Hundred Percent Organic Farming in Bhutan
Bhutan wants to achieve 100% organic farming. Will the only country in the world using happiness as a criterion for prosperity succeed in this premise?
Volkert Engelsman is the director of Eosta, a company that imports and distributes organic fruit from the Southern Hemisphere and the tropics. Eosta cooperates with Bhutan since 2012. According to Engelsman, Europe has a lot to learn from Bhutan. ‘I consider it as a kind of development aid from Bhutan to Europe. Their way of working is logical. It is rather curious that we, in the West, deal with prosperity in such medieval ways.’
‘It is rather curious that we, in the West, deal with prosperity in such medieval ways.’
In the calculation of the Gross National Product (GNP), how a product is made is normally not taken into account. But the heavy pollution of soil and water by the agricultural industry is a form of exploitation that will harm productivity in the future. But in most countries, the costs incurred to compensate for the pollution, are only settled afterwards.
That’s what Bhutan is trying to avoid. They want to work economically correct and also include the long-term effects of climate change in their indicators. Also social indicators are factored, since a big turnover doesn’t automatically mean there can be no harrowing gap between rich and poor.
Within five to ten years Bhutan would like to have one hundred percent of organic farming. Engelsman tells us that they are currently reaching 93 percent and according to him, the goal of one hundred percent is in sight.
Balou’s Organic Mountain Wonders is one of the success stories of cooperation between Eosta and Bhutan. On his farm, Bhutanese student Dechen Dorji processed aromatic fruit into chutneys and jams. He labels his products and sells them in the cities.
Yet there are still weaknesses. Especially in terms of business and logistics Bhutan has still something to learn. That’s what they focus on during the collaboration with Eosta. ‘At present, products are mainly consumed locally in Bhutan. In the big cities, China is the main food supplier. We want to help the people in the countryside with their company. This allows them to process their products, add value, work on packaging and marketing. No Chinese will be able to compete with that.’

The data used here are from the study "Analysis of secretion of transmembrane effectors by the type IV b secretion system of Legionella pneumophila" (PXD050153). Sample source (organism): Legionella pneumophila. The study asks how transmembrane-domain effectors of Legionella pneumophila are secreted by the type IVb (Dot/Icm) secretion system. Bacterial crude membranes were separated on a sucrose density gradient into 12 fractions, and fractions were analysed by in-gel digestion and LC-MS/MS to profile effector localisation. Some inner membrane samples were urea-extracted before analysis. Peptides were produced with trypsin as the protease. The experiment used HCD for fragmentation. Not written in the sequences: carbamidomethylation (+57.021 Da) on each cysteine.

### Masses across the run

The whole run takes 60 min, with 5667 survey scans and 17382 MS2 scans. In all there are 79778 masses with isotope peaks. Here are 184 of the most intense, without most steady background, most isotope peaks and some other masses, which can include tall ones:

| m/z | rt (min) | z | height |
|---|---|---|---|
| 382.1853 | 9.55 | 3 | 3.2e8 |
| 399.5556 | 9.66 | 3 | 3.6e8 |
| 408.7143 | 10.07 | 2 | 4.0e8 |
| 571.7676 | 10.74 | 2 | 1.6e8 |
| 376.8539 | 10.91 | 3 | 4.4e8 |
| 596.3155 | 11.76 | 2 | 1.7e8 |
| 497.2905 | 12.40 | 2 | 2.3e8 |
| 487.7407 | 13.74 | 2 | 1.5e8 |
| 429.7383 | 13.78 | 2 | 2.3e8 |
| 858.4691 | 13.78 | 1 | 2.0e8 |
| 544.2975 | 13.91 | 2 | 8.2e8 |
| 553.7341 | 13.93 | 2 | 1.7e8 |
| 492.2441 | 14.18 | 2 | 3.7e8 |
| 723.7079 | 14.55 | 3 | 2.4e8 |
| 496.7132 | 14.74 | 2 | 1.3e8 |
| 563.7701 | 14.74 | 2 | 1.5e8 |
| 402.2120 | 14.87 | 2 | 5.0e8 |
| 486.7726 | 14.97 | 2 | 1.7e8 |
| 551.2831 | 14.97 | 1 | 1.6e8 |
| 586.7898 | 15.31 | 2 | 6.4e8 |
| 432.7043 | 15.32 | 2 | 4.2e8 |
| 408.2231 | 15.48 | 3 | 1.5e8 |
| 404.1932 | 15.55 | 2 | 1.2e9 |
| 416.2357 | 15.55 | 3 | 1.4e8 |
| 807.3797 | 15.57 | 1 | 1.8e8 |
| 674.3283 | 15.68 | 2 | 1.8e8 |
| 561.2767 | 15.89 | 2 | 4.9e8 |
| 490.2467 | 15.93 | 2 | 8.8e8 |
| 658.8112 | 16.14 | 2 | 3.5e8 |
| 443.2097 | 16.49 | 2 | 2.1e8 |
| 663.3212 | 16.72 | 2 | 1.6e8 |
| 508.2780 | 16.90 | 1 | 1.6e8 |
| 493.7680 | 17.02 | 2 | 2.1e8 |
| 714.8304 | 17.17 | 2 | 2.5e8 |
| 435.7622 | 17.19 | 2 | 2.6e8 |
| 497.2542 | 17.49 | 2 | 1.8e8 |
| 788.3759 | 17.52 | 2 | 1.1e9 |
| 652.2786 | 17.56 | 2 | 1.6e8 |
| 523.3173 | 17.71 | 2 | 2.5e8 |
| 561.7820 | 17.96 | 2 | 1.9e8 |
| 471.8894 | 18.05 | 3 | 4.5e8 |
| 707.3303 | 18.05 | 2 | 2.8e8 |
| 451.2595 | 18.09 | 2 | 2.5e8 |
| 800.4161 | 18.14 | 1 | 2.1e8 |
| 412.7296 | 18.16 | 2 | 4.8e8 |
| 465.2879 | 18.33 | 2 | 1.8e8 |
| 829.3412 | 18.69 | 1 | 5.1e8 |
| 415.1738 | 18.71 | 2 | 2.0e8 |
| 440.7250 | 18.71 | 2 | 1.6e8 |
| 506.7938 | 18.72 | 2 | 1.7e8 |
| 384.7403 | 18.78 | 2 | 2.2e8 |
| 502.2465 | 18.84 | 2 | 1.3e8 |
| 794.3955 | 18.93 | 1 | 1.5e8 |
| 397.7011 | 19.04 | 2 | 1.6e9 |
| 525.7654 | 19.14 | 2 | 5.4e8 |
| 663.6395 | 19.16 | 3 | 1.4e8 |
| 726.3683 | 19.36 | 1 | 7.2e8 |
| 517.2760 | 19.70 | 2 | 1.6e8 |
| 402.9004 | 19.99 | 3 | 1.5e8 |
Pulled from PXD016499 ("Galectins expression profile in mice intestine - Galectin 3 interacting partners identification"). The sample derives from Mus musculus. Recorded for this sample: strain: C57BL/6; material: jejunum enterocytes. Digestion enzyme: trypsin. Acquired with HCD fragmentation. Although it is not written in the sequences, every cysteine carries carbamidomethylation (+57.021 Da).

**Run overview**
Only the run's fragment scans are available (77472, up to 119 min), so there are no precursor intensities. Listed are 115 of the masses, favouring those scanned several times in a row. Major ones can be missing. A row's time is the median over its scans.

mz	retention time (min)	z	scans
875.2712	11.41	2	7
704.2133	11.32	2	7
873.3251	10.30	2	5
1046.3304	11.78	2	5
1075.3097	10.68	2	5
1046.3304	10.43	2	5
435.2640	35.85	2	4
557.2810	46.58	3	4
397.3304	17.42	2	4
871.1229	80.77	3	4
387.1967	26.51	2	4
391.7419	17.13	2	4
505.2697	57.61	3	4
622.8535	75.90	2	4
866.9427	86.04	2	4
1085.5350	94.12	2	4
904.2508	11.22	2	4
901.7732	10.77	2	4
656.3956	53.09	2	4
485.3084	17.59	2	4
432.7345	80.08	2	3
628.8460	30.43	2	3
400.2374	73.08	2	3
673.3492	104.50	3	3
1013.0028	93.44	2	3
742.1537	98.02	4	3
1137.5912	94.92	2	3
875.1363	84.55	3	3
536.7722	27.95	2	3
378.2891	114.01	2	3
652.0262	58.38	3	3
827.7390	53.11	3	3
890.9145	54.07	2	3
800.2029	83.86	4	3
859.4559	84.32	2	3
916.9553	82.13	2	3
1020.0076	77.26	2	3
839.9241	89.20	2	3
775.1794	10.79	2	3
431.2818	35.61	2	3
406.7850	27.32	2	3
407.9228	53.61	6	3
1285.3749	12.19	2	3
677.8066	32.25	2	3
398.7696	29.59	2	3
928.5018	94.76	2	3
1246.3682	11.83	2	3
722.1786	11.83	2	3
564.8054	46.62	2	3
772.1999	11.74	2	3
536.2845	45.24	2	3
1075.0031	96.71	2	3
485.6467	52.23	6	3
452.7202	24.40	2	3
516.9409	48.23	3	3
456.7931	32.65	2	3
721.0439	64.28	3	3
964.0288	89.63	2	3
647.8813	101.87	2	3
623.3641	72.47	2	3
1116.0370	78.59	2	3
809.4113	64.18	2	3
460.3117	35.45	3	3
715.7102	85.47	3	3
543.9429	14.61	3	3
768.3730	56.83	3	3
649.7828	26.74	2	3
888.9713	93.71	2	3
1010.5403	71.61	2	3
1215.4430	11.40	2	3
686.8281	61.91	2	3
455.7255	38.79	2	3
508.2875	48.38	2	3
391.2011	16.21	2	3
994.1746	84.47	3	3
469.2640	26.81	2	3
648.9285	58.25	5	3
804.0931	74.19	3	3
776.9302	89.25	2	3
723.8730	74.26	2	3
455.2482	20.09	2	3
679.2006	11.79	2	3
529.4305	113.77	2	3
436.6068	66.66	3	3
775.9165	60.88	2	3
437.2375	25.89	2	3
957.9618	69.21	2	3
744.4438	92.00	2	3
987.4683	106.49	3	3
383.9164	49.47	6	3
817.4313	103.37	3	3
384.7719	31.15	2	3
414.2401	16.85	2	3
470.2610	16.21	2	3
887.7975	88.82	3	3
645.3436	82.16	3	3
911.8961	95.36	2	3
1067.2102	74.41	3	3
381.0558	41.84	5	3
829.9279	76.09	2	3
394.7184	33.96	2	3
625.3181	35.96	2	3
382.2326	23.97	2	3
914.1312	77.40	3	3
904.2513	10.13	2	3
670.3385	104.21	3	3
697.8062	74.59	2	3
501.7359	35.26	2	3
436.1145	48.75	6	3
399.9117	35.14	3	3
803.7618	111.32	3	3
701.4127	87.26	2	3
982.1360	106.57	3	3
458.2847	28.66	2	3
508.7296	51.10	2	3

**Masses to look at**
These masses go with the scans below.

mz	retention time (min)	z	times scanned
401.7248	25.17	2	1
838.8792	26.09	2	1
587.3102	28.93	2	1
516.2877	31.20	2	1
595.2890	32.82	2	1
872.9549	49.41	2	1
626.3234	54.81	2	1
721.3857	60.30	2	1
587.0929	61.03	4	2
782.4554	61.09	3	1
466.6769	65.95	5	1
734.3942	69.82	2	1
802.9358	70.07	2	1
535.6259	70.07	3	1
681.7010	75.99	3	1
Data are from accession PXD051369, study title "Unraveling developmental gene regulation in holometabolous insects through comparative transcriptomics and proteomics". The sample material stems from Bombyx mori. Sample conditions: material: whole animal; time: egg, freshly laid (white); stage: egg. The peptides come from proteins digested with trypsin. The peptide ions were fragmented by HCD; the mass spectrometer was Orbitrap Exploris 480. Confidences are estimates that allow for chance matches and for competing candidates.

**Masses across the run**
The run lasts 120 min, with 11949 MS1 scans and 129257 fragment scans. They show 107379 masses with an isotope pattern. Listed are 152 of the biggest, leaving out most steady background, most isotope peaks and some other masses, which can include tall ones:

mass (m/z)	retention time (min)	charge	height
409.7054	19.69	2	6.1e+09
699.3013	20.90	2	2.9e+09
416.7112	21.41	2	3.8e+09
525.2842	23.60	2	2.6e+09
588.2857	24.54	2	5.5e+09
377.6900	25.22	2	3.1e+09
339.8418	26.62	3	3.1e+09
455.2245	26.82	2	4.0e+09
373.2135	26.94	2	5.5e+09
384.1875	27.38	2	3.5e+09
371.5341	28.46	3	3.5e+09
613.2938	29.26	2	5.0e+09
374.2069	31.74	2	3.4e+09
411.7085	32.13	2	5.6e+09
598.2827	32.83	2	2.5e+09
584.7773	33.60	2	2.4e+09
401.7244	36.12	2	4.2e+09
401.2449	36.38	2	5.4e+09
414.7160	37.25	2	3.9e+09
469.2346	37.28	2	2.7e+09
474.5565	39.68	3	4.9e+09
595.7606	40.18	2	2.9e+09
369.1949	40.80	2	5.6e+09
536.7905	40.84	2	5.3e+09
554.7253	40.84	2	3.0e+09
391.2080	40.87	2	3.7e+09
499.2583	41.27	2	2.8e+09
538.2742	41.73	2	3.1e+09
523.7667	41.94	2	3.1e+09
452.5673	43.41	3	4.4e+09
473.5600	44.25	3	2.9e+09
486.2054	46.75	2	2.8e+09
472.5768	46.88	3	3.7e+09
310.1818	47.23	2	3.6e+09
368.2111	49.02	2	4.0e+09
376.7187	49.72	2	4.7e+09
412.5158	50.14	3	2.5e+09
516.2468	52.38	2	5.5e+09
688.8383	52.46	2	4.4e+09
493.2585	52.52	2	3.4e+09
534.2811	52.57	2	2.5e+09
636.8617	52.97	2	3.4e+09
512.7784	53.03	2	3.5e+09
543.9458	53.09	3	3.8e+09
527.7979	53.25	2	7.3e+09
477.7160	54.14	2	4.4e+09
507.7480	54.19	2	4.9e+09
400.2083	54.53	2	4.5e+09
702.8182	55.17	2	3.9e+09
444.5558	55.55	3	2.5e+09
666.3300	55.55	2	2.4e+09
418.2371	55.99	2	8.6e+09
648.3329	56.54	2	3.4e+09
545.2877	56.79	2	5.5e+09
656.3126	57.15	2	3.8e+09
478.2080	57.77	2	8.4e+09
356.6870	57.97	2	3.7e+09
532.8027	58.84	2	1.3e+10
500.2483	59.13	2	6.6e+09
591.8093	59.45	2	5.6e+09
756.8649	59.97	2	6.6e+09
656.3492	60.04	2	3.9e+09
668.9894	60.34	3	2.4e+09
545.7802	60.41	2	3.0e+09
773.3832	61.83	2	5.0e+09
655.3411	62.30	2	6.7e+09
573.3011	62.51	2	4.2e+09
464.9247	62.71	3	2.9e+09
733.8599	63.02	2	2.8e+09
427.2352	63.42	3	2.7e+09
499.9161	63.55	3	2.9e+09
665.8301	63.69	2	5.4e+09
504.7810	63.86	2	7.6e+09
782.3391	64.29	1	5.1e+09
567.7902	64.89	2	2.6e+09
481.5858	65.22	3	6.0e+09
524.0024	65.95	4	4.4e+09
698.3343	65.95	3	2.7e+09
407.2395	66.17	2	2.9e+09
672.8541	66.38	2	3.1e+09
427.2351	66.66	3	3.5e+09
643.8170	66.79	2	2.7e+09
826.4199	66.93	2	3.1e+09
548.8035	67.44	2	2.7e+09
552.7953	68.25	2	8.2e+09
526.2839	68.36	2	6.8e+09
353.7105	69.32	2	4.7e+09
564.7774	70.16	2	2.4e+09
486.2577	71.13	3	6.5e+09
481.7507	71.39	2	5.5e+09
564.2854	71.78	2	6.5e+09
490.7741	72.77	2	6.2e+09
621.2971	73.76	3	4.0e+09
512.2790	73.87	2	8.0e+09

They also want to share the know-how on primary production. In February, a Bhutanese state delegation went along with the people of Eosta on a two week tour across Europe. They exchanged contact information with different centers of organic excellence such as the Louis Bolk Institute in the Netherlands and Elm Farm Research Centre in the UK. All research and knowledge available there, can now be shared.
Bhutan is a small country located between China and India in the middle of the Himalayas. The majority of the population is Buddhist, where we can find the origin of their holistic vision on prosperity. Instead of Gross National Product, that focuses exclusively on economic indicators, the prosperity of Bhutan is measured on a base of Gross National Happiness. They do not only measure short-term social profits. In addition to indicators such as culture, health and education they also take the climate into consideration. That way, they are determined to not only feed today’s world, but also that of tomorrow.
Bhutan doesn’t focus on organic farming because they don’t have access to pesticides.
Bhutan doesn’t focus on organic farming because they don’t have access to pesticides. They used to work with fertilizers and pesticides. The population is not forced to hold on to their traditional way of cultivation, but chooses deliberately to grow organically. This policy was turned official in 2013 by the government.
The people of Bhutan know that organic farming is a way to contribute to prosperity in society, because they do not merely interpret prosperity in a financial way. Also their faith motivates them.
Buddhists tend to not kill animals according to their faith and are therefore opposed to the use of pesticides that kill insects. They also believe in the power of nature. When the glaciers that once covered up to ten percent of the land melt due to global warming, part of the population of Bhutan will lose their houses and fields and the youth will lose their future.
Brain drain from the countryside
Young people flocking to the cities represent a universal dilemma. According to the Bhutanese government, organic farming instead of conventional farming can stop this brain drain to the cities. More and more young people are finding out that chemical farming, which destroys the environment, is not a form of agriculture they can support.
Volkert Engelsman explains you have to rely on your creativity and intelligence with organic farming. He fervently lashes out to multinationals like Monsanto which, according to him, ‘support a paternalistic form of agriculture taking place despite the farmer rather than thanks to the farmer’.
Besides organical, Bhutan wants to be self-sufficient. In 2012, Bhutan was self-sufficient in food for an estimated 60% of its population. This policy is obviously not fitting with the ideas of Mr. Engelsman.
He believes that Bhutan will not be any more self-sufficient than the Netherlands will. Bhutan, the tiny country in the Himalayas, wanting to be completely self-sufficient and biological sure is unique in this world.